Duncans Metal Pages
Casting #3
Last updated: 13 Nov 2018


Casting #3 - A vertical bracket for my rotary table.  This page shows the casting detail, the project itself can be viewed here.

27-Dec-2002: There were some 19mm thick scraps of spruce plank lying around which were recycled into the pattern shown here, so it will be a fraction thinner than the 20mm shown in the drawing above.

All the necessary draft has been sanded in.

I couldn't find any car body filler (it must have been thrown out in the last tidy up), so the fillets have been slicked with ceramic tile grout.  This may prove to be a mistake. 
31-Dec-2002: The filler cracked up all over the place, and had to be dug out with a chisel.

The fillets have now been blinded with P38, sprayed with primer/filler and lacquered.

02-Jan-2003: The picture on the left shows a false cope, which is the ideal way to cast something this shape.
The drag has been rammed and separated.  The cope will now be shaken out and refilled.
The casting after shaking out, shown upside down from how it was cast.

There are a few problems with the casting (but it will probably get used anyway).

  • Sand not riddled fine enough over the sides.
  • The drag experienced a drop out, hence the crack you can see.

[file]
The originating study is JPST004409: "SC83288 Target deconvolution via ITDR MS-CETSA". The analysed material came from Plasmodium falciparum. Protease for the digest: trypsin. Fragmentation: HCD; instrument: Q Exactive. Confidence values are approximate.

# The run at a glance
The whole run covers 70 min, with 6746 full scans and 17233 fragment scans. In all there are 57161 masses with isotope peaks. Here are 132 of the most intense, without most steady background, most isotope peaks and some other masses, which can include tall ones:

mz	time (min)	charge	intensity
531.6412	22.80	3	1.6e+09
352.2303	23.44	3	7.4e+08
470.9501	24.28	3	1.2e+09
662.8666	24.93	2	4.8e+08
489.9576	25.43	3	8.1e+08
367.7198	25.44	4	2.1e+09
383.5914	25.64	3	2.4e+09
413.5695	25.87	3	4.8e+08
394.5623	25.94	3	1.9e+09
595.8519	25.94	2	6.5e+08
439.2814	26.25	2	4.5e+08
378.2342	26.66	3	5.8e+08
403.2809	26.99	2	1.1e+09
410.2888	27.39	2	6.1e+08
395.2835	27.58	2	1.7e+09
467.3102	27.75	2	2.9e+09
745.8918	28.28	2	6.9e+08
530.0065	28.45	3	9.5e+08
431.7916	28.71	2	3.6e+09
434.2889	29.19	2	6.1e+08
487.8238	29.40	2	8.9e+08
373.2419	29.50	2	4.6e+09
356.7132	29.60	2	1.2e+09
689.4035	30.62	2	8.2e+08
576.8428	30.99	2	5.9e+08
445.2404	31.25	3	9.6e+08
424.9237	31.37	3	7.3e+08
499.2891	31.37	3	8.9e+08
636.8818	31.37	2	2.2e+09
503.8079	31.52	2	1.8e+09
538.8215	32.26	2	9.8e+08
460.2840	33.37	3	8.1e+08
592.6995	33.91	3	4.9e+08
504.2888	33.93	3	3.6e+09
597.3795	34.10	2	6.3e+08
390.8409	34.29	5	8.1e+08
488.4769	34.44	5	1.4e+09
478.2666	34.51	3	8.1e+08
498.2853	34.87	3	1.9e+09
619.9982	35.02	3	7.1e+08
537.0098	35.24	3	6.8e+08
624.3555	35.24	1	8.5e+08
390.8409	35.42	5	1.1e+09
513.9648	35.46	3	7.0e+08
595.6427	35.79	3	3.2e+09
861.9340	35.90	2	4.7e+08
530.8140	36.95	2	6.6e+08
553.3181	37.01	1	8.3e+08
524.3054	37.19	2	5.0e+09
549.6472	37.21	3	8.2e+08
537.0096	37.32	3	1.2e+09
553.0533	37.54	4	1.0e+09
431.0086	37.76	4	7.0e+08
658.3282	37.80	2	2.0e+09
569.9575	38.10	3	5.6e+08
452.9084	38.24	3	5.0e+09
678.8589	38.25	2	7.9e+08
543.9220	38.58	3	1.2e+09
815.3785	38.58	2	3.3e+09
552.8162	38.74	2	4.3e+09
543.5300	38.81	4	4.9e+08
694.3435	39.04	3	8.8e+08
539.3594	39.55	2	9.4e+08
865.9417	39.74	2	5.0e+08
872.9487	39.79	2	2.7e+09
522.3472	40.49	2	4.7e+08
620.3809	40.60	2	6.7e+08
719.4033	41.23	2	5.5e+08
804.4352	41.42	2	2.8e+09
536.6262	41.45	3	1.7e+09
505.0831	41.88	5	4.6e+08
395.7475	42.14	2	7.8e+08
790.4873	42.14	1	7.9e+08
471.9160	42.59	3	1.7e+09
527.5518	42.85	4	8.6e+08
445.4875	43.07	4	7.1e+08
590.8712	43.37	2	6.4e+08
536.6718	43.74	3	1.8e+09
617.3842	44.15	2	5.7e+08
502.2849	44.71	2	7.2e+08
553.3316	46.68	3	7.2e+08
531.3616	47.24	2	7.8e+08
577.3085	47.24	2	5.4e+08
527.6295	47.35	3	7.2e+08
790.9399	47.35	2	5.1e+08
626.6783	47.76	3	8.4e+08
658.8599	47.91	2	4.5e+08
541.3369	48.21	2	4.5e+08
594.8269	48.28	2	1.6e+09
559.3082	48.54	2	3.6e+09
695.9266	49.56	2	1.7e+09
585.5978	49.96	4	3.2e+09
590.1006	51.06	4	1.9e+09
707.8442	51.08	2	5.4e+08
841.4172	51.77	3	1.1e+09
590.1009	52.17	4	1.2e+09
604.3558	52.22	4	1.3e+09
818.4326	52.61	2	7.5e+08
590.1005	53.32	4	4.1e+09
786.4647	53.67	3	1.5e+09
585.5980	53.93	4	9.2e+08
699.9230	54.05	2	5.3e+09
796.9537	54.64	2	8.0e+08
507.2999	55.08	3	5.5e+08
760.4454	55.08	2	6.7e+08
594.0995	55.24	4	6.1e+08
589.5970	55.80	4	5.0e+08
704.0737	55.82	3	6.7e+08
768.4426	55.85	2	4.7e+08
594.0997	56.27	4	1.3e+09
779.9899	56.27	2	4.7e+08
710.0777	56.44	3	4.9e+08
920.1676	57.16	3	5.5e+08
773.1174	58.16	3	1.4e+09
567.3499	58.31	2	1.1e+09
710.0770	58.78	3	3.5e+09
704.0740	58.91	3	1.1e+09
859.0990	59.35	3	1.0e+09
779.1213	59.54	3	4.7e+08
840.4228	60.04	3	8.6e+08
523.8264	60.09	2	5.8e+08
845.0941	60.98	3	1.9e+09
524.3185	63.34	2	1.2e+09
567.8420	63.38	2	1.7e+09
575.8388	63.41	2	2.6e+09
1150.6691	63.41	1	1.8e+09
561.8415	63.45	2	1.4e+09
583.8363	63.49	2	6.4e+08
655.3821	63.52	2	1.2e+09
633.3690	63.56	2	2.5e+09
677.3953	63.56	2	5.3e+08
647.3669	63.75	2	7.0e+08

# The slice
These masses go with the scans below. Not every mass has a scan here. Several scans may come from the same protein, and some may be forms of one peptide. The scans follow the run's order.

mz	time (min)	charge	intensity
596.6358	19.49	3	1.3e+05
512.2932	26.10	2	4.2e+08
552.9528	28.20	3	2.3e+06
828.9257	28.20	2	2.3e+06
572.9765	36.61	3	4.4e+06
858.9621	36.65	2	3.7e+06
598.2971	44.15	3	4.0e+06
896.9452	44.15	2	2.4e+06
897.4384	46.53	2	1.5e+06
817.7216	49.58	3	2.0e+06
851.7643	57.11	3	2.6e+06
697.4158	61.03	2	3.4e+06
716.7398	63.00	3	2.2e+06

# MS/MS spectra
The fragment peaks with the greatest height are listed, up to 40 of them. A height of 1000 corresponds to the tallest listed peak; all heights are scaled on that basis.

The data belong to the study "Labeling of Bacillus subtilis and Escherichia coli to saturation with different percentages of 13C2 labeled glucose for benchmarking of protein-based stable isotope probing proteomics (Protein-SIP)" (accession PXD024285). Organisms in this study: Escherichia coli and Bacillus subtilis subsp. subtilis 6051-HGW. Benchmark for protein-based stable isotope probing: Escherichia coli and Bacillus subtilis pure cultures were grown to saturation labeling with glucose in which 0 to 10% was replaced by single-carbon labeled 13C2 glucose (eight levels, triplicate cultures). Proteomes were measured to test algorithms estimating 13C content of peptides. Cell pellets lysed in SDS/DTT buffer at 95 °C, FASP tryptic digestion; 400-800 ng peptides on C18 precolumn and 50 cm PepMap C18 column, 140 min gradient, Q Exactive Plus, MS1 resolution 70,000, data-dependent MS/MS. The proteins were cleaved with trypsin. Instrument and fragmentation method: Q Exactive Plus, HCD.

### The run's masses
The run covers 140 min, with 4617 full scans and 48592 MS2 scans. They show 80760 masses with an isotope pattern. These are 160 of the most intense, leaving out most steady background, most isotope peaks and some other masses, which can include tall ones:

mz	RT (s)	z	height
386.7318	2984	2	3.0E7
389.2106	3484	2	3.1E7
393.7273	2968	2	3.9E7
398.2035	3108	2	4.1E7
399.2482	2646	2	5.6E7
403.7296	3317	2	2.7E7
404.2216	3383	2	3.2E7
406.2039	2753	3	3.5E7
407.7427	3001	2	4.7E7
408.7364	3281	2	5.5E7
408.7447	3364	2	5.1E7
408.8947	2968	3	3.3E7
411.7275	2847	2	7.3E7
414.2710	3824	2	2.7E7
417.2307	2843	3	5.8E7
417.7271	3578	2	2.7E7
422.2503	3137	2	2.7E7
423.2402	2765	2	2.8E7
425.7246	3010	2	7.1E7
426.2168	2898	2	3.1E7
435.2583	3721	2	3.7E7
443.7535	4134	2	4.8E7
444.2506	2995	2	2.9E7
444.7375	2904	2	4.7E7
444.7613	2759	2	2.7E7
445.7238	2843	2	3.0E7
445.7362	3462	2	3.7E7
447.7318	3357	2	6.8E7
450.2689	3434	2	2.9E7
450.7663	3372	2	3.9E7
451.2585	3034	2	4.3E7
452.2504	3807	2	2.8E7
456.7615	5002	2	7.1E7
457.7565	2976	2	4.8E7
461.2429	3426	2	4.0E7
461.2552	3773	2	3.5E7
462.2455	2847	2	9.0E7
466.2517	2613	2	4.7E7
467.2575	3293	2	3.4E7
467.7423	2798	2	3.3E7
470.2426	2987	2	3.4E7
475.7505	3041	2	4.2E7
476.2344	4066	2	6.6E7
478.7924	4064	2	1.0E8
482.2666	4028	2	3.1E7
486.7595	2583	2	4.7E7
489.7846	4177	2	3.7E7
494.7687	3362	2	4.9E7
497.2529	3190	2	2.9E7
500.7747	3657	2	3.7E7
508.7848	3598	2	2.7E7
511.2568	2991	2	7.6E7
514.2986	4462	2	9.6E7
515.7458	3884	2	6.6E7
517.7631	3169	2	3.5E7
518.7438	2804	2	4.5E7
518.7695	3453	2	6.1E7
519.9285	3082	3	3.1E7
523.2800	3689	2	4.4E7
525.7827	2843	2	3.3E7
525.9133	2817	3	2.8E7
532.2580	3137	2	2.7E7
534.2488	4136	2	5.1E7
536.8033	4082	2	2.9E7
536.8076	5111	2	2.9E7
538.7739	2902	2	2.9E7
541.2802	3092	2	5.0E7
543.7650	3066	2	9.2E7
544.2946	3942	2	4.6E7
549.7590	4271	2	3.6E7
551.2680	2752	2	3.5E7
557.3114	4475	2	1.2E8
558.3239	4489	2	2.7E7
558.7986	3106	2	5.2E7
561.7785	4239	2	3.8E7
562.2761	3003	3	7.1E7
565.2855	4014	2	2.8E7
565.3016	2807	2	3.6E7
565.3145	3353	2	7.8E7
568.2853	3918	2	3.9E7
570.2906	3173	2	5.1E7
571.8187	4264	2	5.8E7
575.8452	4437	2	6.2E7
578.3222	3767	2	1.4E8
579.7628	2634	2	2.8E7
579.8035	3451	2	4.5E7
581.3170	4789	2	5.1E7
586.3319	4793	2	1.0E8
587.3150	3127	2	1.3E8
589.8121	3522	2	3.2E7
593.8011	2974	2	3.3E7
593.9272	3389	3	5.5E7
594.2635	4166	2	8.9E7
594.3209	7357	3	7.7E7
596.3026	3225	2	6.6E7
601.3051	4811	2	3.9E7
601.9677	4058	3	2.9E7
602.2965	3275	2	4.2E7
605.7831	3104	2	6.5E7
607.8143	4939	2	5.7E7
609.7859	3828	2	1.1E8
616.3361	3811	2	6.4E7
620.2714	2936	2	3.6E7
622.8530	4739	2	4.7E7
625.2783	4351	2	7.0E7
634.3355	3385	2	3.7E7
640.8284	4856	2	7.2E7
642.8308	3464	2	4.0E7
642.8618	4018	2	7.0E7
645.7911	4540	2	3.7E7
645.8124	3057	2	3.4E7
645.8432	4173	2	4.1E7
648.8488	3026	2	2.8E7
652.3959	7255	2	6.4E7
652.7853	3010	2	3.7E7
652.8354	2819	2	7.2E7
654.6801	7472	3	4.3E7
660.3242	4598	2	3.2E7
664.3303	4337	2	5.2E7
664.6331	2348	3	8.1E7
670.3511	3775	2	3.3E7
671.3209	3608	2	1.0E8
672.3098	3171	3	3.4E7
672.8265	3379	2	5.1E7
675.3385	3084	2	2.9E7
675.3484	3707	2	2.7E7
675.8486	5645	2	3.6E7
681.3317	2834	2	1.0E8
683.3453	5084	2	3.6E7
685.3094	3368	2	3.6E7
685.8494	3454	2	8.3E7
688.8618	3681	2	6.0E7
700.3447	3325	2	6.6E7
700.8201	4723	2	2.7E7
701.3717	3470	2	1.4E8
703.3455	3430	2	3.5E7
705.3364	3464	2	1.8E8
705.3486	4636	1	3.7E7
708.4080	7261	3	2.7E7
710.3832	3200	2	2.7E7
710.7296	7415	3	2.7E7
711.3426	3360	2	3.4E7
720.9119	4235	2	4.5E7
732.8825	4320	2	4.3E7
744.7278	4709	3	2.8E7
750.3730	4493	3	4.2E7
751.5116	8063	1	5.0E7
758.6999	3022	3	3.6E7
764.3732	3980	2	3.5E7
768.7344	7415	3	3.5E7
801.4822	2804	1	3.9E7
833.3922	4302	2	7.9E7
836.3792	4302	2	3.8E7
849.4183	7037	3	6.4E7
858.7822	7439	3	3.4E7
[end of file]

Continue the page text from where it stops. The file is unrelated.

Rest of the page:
• Riser in the wrong place, there is a shrink cavity of around 2.5mm (0.1") on the other side, but this will probably machine out OK.  Putting it at the apex would have been a better idea.

I used de-gas tablets for the first time which should result in less pin holes, and I'm getting a better feel for the constituents of the sand in terms of clay and water.  Here's hoping casting #4 will turn out better.

Click here for casting #4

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Warning: These pages consist of images and descriptions of equipment which can reach high temperatures creating hazardous and potentially dangerous situations.  These pages should not be taken as a step by step guide on how to construct any items or carry out any particular procedure, nor should any references to safety contained herein be taken to guarantee safety in all situations.